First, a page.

A worker mixed bleach and toilet cleaner whilst working in the confines of a toilet area onboard a tug. The two chemicals mixed and there was a chemical reaction. As a result the worker was exposed to chemical vapours which resulted in breathing discomfort. Onboard medical treatment was required, followed by onshore cautionary medical assessment. The worker was diagnosed with Chemical Bronchitis.
What went right?
- Use of Ship Captains Medical Guide for guidance on treatment onboard;
- Promptly contacting emergency medical contact for medical advice;
- Promptly sending the employee for cautionary medical assessment ashore;
- Full support provided by shore-based management.
What went wrong?
Investigation revealed that the employee involved had no awareness of the consequences of mixing these chemicals.
- Routine activity without thought;
- Lack of training, lack of knowledge.
Lessons learned and actions taken in this case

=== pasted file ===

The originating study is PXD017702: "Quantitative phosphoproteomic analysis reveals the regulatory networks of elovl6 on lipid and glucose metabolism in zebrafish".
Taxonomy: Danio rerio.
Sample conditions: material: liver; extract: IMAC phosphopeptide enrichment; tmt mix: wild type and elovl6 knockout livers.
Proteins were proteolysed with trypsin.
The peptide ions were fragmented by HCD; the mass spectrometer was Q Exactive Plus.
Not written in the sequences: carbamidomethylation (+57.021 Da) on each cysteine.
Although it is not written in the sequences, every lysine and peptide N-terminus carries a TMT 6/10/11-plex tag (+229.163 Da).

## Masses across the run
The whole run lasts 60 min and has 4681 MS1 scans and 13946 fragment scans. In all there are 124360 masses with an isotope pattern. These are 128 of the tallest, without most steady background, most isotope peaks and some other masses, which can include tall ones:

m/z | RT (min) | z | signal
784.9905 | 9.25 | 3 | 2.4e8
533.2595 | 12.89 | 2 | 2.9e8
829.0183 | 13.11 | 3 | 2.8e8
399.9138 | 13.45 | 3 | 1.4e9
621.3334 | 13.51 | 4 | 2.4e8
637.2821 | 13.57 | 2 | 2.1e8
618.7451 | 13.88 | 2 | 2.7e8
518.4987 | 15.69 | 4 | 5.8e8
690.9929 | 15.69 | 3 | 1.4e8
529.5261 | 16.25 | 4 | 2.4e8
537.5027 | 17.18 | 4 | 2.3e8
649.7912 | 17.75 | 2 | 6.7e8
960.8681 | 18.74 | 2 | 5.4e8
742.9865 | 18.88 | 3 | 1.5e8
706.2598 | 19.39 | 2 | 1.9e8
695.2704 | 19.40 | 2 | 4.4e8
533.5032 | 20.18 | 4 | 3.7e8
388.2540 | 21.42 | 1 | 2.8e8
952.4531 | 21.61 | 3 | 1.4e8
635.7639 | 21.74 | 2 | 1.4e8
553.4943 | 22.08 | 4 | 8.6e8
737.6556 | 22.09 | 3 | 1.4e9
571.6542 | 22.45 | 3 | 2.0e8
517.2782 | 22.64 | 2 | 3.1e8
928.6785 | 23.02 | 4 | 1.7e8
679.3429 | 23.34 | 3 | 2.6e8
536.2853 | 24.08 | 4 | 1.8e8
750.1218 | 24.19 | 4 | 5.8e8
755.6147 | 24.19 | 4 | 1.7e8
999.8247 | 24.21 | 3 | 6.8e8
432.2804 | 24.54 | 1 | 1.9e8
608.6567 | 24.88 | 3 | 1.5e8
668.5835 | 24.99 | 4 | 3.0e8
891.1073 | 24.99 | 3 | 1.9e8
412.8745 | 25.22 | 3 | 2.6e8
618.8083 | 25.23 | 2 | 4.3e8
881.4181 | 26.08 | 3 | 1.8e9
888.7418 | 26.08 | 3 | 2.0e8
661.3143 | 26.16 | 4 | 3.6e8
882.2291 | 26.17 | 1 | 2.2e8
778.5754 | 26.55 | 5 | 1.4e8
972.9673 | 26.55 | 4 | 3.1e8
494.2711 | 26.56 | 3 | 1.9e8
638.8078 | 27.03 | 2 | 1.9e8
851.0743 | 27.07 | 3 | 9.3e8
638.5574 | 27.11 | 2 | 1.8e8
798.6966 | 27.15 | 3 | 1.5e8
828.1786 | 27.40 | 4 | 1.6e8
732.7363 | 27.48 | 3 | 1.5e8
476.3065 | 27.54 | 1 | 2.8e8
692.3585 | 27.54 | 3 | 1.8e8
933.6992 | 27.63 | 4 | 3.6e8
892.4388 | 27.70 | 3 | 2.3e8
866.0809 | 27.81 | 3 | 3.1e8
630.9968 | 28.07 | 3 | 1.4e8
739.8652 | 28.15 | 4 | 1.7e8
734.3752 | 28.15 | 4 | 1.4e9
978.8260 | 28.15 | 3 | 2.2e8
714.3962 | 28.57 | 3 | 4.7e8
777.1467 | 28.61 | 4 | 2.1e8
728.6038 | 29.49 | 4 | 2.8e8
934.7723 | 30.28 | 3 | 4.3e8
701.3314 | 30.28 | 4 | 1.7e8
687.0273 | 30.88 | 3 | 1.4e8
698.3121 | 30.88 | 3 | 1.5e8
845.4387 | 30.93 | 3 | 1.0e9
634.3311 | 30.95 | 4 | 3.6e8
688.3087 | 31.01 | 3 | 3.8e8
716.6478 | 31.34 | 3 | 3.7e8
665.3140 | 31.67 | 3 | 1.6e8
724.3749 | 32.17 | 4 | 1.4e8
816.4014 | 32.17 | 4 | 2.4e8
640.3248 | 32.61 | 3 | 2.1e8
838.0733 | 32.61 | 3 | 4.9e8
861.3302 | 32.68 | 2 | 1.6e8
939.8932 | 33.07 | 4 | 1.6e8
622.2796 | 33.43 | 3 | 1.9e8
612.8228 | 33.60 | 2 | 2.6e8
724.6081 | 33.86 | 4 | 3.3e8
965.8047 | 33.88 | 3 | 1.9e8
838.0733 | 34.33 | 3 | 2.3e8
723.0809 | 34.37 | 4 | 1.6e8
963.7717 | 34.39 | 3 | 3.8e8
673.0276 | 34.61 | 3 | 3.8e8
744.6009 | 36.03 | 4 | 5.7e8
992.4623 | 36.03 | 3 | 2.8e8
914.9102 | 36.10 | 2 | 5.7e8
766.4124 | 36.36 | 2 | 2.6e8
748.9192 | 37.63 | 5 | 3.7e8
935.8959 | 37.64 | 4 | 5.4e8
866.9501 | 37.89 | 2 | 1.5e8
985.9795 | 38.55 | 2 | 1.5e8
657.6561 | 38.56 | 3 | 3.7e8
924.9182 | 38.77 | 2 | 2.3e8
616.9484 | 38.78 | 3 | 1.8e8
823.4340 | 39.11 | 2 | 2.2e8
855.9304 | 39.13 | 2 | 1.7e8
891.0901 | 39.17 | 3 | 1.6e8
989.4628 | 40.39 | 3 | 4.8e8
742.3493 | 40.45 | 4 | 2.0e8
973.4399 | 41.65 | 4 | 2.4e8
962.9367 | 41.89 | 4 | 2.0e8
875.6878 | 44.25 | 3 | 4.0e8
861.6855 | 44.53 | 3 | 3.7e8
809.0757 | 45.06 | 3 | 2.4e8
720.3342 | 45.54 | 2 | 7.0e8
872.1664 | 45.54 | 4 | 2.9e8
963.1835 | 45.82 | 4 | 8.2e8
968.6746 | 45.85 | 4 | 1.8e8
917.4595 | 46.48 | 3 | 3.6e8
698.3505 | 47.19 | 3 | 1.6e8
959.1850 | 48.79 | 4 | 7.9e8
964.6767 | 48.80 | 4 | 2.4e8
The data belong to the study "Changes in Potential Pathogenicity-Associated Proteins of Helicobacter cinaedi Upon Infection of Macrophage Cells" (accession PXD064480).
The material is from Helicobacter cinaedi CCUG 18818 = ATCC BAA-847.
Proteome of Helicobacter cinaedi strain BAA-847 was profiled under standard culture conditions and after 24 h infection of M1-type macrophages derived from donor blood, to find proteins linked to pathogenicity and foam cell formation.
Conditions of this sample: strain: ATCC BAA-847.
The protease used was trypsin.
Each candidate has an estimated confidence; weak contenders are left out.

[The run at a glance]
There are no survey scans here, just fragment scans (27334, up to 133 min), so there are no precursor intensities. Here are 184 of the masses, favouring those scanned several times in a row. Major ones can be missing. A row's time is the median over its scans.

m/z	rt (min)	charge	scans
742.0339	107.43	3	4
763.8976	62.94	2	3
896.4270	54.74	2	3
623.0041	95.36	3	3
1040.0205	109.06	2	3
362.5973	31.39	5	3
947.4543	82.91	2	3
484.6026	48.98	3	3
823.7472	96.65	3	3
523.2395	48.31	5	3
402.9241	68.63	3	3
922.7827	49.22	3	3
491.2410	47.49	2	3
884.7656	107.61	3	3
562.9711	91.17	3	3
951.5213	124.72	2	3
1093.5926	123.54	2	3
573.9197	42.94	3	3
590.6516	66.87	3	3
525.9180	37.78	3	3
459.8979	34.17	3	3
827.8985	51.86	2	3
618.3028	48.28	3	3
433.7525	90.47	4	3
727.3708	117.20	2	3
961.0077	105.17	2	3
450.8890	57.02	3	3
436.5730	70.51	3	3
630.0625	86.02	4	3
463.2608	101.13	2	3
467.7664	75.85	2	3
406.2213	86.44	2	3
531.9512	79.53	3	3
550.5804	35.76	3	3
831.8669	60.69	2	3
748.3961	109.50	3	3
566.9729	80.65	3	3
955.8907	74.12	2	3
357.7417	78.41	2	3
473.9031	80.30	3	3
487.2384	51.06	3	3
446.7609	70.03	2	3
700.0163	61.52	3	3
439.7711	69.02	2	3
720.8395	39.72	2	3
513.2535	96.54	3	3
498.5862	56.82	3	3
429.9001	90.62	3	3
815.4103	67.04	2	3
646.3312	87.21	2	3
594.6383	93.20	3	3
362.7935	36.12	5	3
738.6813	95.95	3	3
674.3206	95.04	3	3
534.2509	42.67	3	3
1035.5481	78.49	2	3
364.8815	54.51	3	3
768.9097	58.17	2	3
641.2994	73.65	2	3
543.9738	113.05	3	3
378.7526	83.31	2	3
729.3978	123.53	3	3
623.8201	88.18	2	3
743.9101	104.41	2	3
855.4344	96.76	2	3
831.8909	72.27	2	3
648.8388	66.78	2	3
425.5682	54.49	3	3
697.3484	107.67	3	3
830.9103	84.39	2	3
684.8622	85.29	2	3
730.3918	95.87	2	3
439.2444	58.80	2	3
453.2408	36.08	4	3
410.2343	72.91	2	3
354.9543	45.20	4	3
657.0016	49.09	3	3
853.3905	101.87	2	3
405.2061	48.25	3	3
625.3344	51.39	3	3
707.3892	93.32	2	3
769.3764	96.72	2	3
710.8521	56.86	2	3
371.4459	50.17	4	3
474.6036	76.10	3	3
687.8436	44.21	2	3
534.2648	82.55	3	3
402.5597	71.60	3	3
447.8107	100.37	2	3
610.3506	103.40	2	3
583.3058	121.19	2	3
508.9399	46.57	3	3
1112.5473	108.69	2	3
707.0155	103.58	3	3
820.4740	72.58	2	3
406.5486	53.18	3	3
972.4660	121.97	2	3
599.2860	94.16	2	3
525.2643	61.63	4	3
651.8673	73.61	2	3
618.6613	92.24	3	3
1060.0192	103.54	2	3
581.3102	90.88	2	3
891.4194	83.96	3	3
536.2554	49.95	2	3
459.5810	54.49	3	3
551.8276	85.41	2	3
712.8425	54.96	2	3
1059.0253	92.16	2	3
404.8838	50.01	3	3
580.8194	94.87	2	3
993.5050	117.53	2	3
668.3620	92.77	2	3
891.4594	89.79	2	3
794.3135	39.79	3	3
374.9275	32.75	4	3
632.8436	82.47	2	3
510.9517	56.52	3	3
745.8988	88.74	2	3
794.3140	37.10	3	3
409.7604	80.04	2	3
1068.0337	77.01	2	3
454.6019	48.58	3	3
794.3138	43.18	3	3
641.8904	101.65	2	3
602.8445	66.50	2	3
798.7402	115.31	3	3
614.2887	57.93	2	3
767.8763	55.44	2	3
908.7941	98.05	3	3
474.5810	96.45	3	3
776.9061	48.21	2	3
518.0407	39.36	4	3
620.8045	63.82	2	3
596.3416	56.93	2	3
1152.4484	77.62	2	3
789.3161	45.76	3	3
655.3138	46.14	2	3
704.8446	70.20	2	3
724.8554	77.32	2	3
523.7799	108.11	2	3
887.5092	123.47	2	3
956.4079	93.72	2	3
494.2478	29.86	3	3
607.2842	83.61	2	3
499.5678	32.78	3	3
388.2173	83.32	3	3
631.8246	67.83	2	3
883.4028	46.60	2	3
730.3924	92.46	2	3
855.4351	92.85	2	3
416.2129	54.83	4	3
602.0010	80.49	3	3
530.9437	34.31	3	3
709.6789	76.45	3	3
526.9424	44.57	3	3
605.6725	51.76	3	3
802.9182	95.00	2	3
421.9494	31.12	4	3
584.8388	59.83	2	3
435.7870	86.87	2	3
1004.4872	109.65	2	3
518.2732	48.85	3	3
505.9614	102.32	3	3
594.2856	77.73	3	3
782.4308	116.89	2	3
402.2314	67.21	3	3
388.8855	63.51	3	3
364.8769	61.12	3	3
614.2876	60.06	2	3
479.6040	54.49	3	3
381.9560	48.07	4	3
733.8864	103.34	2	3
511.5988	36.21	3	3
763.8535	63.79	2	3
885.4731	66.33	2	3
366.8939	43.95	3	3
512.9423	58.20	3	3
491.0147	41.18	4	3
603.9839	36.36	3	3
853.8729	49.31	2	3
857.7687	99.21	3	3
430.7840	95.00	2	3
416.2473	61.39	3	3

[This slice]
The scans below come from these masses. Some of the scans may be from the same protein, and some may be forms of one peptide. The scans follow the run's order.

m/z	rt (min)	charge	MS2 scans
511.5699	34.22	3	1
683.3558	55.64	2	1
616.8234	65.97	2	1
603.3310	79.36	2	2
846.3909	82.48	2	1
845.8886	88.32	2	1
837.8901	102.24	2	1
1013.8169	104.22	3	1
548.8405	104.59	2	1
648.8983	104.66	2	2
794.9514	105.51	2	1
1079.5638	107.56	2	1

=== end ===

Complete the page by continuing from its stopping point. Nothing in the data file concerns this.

It was realised that the company focus on chemicals awareness was directed more on industrial chemicals with a limited focus on domestic chemicals. Actions were taken:
- Training materials were provided regarding domestic chemicals;
- Risk assessments were updated with regard to the mixing of chemicals;
- There was a review of domestic and industrial chemical stocks, ensuring stock management and seeking to minimise the number of chemicals held onboard;
- Access to all chemicals (industrial and domestic) should be controlled.
Members may wish to refer to:
- Chemical reaction: person injured during grouting operations [water mixed with grouting dust to make a corrosive solution. The consequence of this mixing was not clear in the Safety Data Sheet]
- HSE: Allergic reaction at work [a company failed to carry out a suitable and sufficient risk assessment to identify the potential for exposure to the hazardous chemicals]
- Inhalation of toxic fumes during hot work [There was a lack of awareness of chemicals being used]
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